Of Rodents and Humans

Sep 2012
8,757
India
#21
Our neighbourhood rats have now started to wander around in the open even in the morning and noon, they seem to have lost their nocturnal habits of food scrounging. Bad for the future !
For the sake of our non-Indian posters, I might state here that our domestic rubbish is collected by us and deposited in plastic rubbish bins with plastic lids, as required by municipal rules. The bins are kept on the road outside the properties of the private parties.The municipal garbage collection contractor comes with his van and the rubbish can is opened and the rubbish dumped into the van manually by the workers of the contractor. So the cans are required to be lightweight, this makes them easy to topple over for the stray dogs !
 
Last edited:
Oct 2015
412
Northwest Territories, USA
#22
rodents are pests. they spread disease, it's established fact.
And humans don't? Besides, if humans keep their environment clean, rodents move away.

Our neighbourhood rats have now started to wander around in the open even in the morning and noon, they seem to have lost their nocturnal habits of food scrounging. Bad for the future !
For the sake of our non-Indian posters, I might state here that our domestic rubbish is collected by us and deposited in plastic rubbish bins with plastic lids, as required by municipal rules. The bins are kept on the road outside the properties of the private parties.The municipal garbage collection contractor comes with his van and the rubbish can is opened and the rubbish dumped into the van manually by the workers of the contractor. So the cans are required to be lightweight, this makes them easy to topple over for the stray dogs !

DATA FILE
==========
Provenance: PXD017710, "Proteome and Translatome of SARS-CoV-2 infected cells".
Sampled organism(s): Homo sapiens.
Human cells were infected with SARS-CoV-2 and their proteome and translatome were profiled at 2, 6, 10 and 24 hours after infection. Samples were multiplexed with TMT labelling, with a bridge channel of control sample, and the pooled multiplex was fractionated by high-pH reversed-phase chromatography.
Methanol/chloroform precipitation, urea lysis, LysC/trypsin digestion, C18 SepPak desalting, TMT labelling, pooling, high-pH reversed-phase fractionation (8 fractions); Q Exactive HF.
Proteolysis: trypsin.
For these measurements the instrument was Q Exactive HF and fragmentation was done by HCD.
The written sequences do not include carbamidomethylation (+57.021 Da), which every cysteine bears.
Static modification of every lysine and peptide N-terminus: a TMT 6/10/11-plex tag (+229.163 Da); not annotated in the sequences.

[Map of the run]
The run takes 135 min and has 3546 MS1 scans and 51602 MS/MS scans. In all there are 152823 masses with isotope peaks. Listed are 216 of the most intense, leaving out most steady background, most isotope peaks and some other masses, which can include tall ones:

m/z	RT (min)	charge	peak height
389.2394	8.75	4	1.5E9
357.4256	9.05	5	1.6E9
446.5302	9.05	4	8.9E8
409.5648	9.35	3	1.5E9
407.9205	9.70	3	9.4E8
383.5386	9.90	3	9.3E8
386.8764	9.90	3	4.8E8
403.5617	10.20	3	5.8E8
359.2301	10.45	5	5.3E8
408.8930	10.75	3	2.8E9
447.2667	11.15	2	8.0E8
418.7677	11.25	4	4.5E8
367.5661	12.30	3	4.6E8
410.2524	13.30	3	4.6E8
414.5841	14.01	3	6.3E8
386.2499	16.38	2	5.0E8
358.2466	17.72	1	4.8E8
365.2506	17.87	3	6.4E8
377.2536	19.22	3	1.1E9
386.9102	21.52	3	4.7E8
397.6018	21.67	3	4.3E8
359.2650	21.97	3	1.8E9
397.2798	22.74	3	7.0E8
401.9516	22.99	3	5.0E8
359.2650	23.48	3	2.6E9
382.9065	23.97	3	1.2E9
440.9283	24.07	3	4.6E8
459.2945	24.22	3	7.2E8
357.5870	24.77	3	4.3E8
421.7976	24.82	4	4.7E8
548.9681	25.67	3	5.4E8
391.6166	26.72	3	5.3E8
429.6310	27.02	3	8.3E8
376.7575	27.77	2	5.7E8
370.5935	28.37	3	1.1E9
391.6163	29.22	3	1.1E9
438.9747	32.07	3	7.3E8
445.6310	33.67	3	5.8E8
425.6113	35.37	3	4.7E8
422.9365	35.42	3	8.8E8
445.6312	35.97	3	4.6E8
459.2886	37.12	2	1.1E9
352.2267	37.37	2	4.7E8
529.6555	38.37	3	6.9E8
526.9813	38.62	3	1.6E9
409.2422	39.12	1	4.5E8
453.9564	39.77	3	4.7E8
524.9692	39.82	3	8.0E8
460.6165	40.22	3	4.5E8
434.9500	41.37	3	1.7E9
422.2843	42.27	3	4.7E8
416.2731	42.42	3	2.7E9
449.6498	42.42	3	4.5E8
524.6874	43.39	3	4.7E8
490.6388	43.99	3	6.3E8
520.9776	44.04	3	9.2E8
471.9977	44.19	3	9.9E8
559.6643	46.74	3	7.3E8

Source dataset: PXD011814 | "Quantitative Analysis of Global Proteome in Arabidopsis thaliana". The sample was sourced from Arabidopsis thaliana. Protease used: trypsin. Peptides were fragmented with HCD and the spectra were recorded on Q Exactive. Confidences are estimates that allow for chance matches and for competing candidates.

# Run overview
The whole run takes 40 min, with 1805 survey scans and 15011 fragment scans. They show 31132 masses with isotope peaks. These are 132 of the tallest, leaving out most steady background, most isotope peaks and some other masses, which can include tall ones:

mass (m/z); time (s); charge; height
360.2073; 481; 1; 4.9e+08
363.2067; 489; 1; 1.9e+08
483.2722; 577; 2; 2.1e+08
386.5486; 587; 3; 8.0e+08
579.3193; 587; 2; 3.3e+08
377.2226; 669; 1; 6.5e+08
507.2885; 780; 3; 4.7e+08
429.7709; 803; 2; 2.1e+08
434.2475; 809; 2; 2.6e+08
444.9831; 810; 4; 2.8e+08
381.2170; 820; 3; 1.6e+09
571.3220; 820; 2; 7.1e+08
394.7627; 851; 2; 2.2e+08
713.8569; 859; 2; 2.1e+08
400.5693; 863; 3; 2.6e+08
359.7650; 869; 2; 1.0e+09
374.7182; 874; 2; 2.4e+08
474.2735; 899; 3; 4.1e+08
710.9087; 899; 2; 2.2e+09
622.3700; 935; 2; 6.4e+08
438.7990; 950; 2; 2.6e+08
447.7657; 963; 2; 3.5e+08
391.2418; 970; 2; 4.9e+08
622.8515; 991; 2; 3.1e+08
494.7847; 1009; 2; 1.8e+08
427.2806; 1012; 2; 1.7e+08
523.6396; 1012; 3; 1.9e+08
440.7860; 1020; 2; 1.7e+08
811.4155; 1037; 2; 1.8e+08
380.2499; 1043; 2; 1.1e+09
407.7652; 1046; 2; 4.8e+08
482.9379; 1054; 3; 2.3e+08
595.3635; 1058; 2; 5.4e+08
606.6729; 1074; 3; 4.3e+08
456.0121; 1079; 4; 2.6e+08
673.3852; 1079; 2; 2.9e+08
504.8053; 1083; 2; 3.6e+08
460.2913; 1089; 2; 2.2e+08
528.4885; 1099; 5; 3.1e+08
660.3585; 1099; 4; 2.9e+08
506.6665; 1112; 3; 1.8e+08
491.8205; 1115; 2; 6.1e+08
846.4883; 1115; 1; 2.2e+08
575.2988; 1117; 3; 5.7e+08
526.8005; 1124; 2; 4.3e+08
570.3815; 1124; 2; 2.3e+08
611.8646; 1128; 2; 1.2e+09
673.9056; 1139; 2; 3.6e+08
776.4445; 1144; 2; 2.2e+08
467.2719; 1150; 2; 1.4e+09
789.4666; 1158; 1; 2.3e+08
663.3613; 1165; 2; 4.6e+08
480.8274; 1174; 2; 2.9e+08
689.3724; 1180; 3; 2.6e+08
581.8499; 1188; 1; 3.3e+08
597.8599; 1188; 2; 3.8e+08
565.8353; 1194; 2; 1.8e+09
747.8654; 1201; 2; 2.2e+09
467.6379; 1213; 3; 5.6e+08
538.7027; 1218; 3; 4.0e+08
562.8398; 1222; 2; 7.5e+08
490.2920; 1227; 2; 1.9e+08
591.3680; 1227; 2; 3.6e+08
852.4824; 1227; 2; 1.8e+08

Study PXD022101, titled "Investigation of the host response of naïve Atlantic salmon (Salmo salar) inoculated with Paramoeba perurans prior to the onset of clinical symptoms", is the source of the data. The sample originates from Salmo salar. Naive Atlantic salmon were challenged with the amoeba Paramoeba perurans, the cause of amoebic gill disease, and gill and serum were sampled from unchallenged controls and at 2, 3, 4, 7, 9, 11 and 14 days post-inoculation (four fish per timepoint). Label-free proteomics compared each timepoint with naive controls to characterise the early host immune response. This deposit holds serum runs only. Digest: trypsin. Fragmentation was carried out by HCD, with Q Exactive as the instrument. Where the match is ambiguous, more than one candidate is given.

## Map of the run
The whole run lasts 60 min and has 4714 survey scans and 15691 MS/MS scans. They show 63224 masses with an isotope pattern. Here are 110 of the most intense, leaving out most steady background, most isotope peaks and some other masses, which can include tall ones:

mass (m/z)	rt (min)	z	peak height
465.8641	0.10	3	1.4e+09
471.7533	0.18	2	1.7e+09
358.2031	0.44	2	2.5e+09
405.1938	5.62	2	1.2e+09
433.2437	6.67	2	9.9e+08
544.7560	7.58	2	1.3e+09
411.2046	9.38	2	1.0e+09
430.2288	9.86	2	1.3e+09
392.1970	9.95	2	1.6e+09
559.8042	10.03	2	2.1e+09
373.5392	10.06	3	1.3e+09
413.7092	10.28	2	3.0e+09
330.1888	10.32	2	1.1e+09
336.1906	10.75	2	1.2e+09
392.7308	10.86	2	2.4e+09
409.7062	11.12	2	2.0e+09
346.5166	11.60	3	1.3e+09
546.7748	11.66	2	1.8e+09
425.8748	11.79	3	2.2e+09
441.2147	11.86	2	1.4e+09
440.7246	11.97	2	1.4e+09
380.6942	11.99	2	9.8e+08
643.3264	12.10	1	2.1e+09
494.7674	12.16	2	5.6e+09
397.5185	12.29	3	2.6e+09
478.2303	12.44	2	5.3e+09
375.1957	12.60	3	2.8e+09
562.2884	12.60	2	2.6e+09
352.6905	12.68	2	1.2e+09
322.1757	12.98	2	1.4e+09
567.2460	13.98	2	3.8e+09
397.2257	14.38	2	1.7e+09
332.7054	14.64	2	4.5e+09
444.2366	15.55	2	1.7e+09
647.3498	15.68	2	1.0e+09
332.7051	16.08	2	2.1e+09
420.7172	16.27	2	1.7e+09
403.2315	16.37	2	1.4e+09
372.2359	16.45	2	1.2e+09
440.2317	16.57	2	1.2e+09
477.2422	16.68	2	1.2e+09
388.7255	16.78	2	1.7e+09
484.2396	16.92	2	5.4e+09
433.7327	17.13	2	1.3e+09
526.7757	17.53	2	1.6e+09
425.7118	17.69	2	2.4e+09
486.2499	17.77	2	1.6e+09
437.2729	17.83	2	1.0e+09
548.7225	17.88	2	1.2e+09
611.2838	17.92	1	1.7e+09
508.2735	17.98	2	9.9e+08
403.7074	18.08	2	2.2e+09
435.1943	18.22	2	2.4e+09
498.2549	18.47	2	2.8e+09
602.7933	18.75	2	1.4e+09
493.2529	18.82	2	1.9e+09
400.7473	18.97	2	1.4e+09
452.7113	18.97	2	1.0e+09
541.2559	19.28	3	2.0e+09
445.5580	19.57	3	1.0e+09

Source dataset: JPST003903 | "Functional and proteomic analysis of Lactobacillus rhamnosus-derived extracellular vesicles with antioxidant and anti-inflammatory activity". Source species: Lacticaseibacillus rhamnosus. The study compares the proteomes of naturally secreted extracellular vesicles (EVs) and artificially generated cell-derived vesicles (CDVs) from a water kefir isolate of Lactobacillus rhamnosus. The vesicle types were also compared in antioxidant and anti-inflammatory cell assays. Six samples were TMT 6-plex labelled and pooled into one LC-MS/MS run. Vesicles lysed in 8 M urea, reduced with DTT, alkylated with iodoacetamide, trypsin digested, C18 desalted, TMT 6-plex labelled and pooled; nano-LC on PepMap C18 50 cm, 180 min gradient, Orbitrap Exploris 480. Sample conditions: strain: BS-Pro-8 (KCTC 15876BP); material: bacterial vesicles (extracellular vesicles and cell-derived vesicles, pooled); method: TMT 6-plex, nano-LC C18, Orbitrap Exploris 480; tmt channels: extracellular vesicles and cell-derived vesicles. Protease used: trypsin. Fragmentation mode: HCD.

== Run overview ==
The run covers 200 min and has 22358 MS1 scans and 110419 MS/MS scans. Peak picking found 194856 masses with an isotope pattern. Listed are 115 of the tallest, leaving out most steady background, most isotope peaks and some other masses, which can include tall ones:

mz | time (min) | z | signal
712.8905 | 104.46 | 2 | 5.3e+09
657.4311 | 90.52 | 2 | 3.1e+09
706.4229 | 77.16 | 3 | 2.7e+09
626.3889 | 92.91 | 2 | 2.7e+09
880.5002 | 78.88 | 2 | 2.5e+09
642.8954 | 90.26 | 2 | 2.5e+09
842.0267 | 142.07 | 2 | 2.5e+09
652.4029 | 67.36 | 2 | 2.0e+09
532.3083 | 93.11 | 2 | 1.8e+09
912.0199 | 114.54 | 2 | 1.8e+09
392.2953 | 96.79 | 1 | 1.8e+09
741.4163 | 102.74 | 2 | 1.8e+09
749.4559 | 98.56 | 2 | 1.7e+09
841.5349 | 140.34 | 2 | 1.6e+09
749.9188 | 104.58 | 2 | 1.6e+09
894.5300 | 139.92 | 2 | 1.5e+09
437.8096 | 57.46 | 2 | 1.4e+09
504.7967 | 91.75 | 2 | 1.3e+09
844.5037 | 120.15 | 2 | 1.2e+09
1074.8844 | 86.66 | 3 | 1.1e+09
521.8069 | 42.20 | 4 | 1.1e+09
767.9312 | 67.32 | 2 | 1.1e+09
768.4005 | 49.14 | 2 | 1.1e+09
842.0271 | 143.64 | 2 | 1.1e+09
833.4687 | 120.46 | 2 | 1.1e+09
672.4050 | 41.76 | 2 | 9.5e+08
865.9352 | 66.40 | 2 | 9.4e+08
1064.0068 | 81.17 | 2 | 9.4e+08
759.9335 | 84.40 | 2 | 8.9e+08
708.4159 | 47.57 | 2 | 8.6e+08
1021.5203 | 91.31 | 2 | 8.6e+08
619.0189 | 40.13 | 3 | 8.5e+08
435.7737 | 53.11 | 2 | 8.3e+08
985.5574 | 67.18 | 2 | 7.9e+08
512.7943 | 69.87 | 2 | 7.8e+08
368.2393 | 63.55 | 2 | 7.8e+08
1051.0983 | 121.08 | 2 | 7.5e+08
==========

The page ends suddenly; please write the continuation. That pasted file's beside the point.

Maybe a reasonably secure latch on the lid is not too much to ask? Maybe there should be a law.
 
Sep 2012
8,757
India
#23
And humans don't? Besides, if humans keep their environment clean, rodents move away.


Maybe a reasonably secure latch on the lid is not too much to ask? Maybe there should be a law.
It will have to be catch ( rather than a metal latch )of some kind with plastic as the material for it. But it means that the worker has to open that catch, which increases his work and the time for the van. With thousands of cans requiring disposal, this looks difficult. But this is good suggestion which I will forward to the authorities, thanks !
 

VHS

Ad Honorem
Dec 2015
4,264
Brassicaland
#24
It will have to be catch ( rather than a metal latch )of some kind with plastic as the material for it. But it means that the worker has to open that catch, which increases his work and the time for the van. With thousands of cans requiring disposal, this looks difficult. But this is good suggestion which I will forward to the authorities, thanks !
Many people believe in killing the rats and mice, but do this really work?
With the sheer amount of rubbish and the households, the rubbish collectors may have a tough time as well.